“If we had more demand at a workable price,” said Herring of Plastic Materials, Inc., “we would expand and be able to recycle more and more material.”
Shifts in acceptable aesthetics?
While shipping pallets and construction materials certainly represent a growing opportunity for bolstering the PCR market, some stakeholders note that the packaging realm could become more PCR-friendly.
For years, the recycling industry has had to face the fact that much of the PCR stock being produced does not provide the flawless look that brand owners need for their bottles, tubs and other items to stand out on the shelf.
However, as consumer shopping patterns change, the aesthetics of packaging might not remain quite so important.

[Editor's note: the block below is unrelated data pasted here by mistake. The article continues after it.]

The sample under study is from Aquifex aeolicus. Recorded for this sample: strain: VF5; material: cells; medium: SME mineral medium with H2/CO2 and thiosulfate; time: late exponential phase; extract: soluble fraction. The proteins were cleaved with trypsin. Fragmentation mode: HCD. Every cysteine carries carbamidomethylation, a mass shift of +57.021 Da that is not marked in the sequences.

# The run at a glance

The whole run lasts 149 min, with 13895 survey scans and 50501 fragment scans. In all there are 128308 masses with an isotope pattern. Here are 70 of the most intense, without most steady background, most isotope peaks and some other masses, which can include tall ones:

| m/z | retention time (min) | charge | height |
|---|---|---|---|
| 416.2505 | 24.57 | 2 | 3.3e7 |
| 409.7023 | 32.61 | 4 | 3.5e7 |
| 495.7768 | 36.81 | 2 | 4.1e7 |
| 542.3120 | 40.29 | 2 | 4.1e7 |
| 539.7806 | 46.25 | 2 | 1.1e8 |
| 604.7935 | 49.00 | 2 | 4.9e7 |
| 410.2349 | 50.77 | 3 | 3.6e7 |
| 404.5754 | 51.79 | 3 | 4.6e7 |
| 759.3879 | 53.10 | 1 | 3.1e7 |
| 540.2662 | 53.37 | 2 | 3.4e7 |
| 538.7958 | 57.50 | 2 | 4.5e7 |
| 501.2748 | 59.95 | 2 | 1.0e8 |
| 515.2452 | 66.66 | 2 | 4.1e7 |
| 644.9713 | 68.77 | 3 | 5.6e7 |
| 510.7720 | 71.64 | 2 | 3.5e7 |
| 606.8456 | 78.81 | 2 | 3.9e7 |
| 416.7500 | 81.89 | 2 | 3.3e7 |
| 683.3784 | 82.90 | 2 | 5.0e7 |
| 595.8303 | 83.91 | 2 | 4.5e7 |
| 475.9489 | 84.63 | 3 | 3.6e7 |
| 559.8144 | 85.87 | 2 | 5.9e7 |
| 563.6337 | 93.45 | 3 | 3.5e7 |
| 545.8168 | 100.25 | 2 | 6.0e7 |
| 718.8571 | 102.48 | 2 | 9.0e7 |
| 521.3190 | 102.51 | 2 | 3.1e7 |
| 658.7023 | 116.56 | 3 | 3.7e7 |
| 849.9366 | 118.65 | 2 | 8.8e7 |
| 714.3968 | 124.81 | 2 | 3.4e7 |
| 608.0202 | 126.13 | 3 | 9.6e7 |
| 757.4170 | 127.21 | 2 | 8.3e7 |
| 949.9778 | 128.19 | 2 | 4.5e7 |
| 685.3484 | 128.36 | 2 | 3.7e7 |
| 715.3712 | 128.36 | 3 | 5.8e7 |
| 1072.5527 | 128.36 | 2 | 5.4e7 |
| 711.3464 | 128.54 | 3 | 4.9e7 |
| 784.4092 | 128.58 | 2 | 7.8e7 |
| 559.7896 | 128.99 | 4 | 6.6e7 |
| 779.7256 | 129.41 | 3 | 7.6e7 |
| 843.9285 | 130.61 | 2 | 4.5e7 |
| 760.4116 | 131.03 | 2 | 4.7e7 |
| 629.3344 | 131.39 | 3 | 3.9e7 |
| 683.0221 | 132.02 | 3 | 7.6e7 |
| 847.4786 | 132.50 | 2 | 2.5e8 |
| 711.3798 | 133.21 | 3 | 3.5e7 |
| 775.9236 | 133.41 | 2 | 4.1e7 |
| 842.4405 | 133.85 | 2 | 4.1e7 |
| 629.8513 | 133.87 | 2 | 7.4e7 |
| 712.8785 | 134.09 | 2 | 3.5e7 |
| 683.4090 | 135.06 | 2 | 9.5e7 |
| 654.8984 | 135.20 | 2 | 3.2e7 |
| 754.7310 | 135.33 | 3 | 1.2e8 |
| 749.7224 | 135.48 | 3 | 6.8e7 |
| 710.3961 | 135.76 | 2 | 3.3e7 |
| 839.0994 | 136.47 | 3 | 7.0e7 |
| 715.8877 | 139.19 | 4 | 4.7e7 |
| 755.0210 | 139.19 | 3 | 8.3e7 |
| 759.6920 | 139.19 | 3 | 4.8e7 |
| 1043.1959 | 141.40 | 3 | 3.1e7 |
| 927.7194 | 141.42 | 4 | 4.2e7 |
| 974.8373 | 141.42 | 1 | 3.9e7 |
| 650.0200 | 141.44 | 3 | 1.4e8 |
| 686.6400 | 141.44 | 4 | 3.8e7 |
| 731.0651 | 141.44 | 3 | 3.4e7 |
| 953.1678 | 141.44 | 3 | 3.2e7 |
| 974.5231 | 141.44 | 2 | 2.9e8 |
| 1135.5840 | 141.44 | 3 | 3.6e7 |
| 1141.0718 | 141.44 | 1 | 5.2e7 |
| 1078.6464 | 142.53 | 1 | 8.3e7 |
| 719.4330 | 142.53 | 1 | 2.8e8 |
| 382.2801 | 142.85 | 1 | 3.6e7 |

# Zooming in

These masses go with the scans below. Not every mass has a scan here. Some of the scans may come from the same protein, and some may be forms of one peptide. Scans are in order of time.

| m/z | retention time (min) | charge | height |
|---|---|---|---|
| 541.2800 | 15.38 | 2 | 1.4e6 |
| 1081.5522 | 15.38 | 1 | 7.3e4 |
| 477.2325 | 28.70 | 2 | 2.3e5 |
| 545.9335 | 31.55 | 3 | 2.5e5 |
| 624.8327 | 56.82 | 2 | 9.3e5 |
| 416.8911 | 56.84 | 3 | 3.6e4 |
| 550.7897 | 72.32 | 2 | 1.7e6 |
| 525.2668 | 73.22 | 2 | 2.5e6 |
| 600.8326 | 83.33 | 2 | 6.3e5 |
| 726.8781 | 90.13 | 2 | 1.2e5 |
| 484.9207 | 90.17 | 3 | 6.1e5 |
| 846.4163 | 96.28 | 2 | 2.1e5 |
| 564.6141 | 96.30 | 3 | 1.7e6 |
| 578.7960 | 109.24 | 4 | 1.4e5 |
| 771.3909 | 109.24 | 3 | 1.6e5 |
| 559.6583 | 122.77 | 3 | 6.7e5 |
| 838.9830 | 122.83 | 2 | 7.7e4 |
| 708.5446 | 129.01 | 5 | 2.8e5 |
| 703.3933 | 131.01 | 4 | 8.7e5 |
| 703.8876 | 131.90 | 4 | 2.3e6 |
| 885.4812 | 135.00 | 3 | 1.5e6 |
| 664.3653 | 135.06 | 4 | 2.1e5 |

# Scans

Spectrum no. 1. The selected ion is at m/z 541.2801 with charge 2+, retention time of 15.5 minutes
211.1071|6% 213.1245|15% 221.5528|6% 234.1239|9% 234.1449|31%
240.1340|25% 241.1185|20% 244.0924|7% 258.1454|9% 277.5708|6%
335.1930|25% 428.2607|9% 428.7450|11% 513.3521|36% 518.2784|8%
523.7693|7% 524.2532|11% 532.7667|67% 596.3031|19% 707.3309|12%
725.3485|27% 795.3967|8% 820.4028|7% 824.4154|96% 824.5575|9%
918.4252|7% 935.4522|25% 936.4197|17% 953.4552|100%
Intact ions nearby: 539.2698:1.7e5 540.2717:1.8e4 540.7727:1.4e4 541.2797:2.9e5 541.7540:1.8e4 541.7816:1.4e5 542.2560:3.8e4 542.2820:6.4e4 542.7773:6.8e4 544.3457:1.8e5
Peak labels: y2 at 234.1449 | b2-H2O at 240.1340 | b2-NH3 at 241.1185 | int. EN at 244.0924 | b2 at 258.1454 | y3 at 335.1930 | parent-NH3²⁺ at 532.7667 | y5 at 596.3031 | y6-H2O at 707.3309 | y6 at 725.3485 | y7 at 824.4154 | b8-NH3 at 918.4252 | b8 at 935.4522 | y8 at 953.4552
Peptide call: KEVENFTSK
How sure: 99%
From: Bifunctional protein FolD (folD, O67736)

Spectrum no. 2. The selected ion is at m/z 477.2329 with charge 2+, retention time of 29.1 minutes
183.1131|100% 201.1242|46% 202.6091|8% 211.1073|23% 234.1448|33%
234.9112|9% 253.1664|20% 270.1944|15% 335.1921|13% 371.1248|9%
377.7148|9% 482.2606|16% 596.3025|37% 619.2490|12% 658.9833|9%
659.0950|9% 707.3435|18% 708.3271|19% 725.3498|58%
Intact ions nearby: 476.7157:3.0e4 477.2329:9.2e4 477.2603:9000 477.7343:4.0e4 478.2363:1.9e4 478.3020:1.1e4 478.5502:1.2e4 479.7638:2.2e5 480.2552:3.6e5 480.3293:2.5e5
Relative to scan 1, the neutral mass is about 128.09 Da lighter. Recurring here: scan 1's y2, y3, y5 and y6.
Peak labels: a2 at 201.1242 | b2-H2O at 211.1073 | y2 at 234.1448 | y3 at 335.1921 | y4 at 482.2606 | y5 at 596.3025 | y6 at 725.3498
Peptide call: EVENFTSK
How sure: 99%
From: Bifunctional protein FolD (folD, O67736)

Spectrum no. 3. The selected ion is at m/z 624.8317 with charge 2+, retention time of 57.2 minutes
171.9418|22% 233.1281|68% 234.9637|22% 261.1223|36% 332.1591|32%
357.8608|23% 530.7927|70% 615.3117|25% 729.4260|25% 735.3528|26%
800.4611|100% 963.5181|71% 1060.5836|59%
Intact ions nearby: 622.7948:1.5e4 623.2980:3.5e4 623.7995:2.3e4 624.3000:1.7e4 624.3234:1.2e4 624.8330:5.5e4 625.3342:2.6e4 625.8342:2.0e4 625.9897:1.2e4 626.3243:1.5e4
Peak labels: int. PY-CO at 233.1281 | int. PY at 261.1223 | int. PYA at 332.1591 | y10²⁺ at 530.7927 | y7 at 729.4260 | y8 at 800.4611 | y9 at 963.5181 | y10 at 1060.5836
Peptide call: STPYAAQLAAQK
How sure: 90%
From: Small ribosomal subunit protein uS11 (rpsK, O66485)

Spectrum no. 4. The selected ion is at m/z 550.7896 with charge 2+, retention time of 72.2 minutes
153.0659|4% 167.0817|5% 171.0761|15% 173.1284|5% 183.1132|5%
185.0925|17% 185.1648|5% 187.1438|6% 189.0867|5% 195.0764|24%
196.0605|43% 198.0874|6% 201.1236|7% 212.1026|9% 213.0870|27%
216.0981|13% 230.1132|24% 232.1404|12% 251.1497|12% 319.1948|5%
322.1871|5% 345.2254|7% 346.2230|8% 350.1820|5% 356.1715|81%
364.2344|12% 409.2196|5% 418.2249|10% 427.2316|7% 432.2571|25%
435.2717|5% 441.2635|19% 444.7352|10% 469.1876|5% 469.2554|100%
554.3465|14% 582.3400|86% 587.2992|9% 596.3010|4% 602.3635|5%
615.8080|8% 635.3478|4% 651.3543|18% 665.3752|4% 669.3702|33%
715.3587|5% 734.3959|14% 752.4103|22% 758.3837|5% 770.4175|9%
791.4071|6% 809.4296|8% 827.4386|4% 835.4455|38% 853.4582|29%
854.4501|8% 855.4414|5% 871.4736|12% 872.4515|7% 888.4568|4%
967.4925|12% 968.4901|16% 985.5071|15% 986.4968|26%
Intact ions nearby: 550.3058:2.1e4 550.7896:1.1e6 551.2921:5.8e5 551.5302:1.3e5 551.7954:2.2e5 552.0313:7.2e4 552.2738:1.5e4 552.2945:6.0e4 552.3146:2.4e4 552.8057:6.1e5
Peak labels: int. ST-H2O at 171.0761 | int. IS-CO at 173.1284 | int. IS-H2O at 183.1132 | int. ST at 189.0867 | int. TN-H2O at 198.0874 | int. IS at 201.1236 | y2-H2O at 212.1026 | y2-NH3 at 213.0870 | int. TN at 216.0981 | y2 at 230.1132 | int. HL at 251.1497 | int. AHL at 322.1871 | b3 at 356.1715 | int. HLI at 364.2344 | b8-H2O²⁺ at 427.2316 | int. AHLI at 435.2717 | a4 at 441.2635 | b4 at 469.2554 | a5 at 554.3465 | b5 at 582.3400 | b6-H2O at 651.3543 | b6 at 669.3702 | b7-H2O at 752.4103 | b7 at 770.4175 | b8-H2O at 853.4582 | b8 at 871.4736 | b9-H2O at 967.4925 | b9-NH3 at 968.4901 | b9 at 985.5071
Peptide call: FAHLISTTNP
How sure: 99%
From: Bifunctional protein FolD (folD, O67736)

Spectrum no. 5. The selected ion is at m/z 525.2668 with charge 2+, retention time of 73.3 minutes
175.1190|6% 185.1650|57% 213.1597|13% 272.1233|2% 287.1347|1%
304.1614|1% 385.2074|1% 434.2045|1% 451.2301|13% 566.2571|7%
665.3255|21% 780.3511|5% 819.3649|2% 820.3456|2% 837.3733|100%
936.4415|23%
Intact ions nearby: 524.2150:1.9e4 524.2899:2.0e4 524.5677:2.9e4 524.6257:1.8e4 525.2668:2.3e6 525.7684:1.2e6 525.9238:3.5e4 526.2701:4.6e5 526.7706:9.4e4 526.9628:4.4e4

“With e-commerce becoming more and more popular, people aren’t making that decision on the outer package all the time,” said John Bartell, vice president of communications at PAC Worldwide, which manufacturers plastic mailing supplies and is part of the Demand Champions program. “I think brands have a big opportunity to have a better environmental message by actually skewing graphics a bit.”
In addition, brand owners are continuing to set sustainability goals that often involve higher levels of PCR use. Procter & Gamble, for instance, has a stated goal of doubling its use of PCR between 2010 and 2020.
“They are all shooting for higher and higher content,” noted Byron Geiger, president of Athens, Ala.-based reclaimer Custom Polymers PET. “They understand they are going to need to modify some of their expectations.”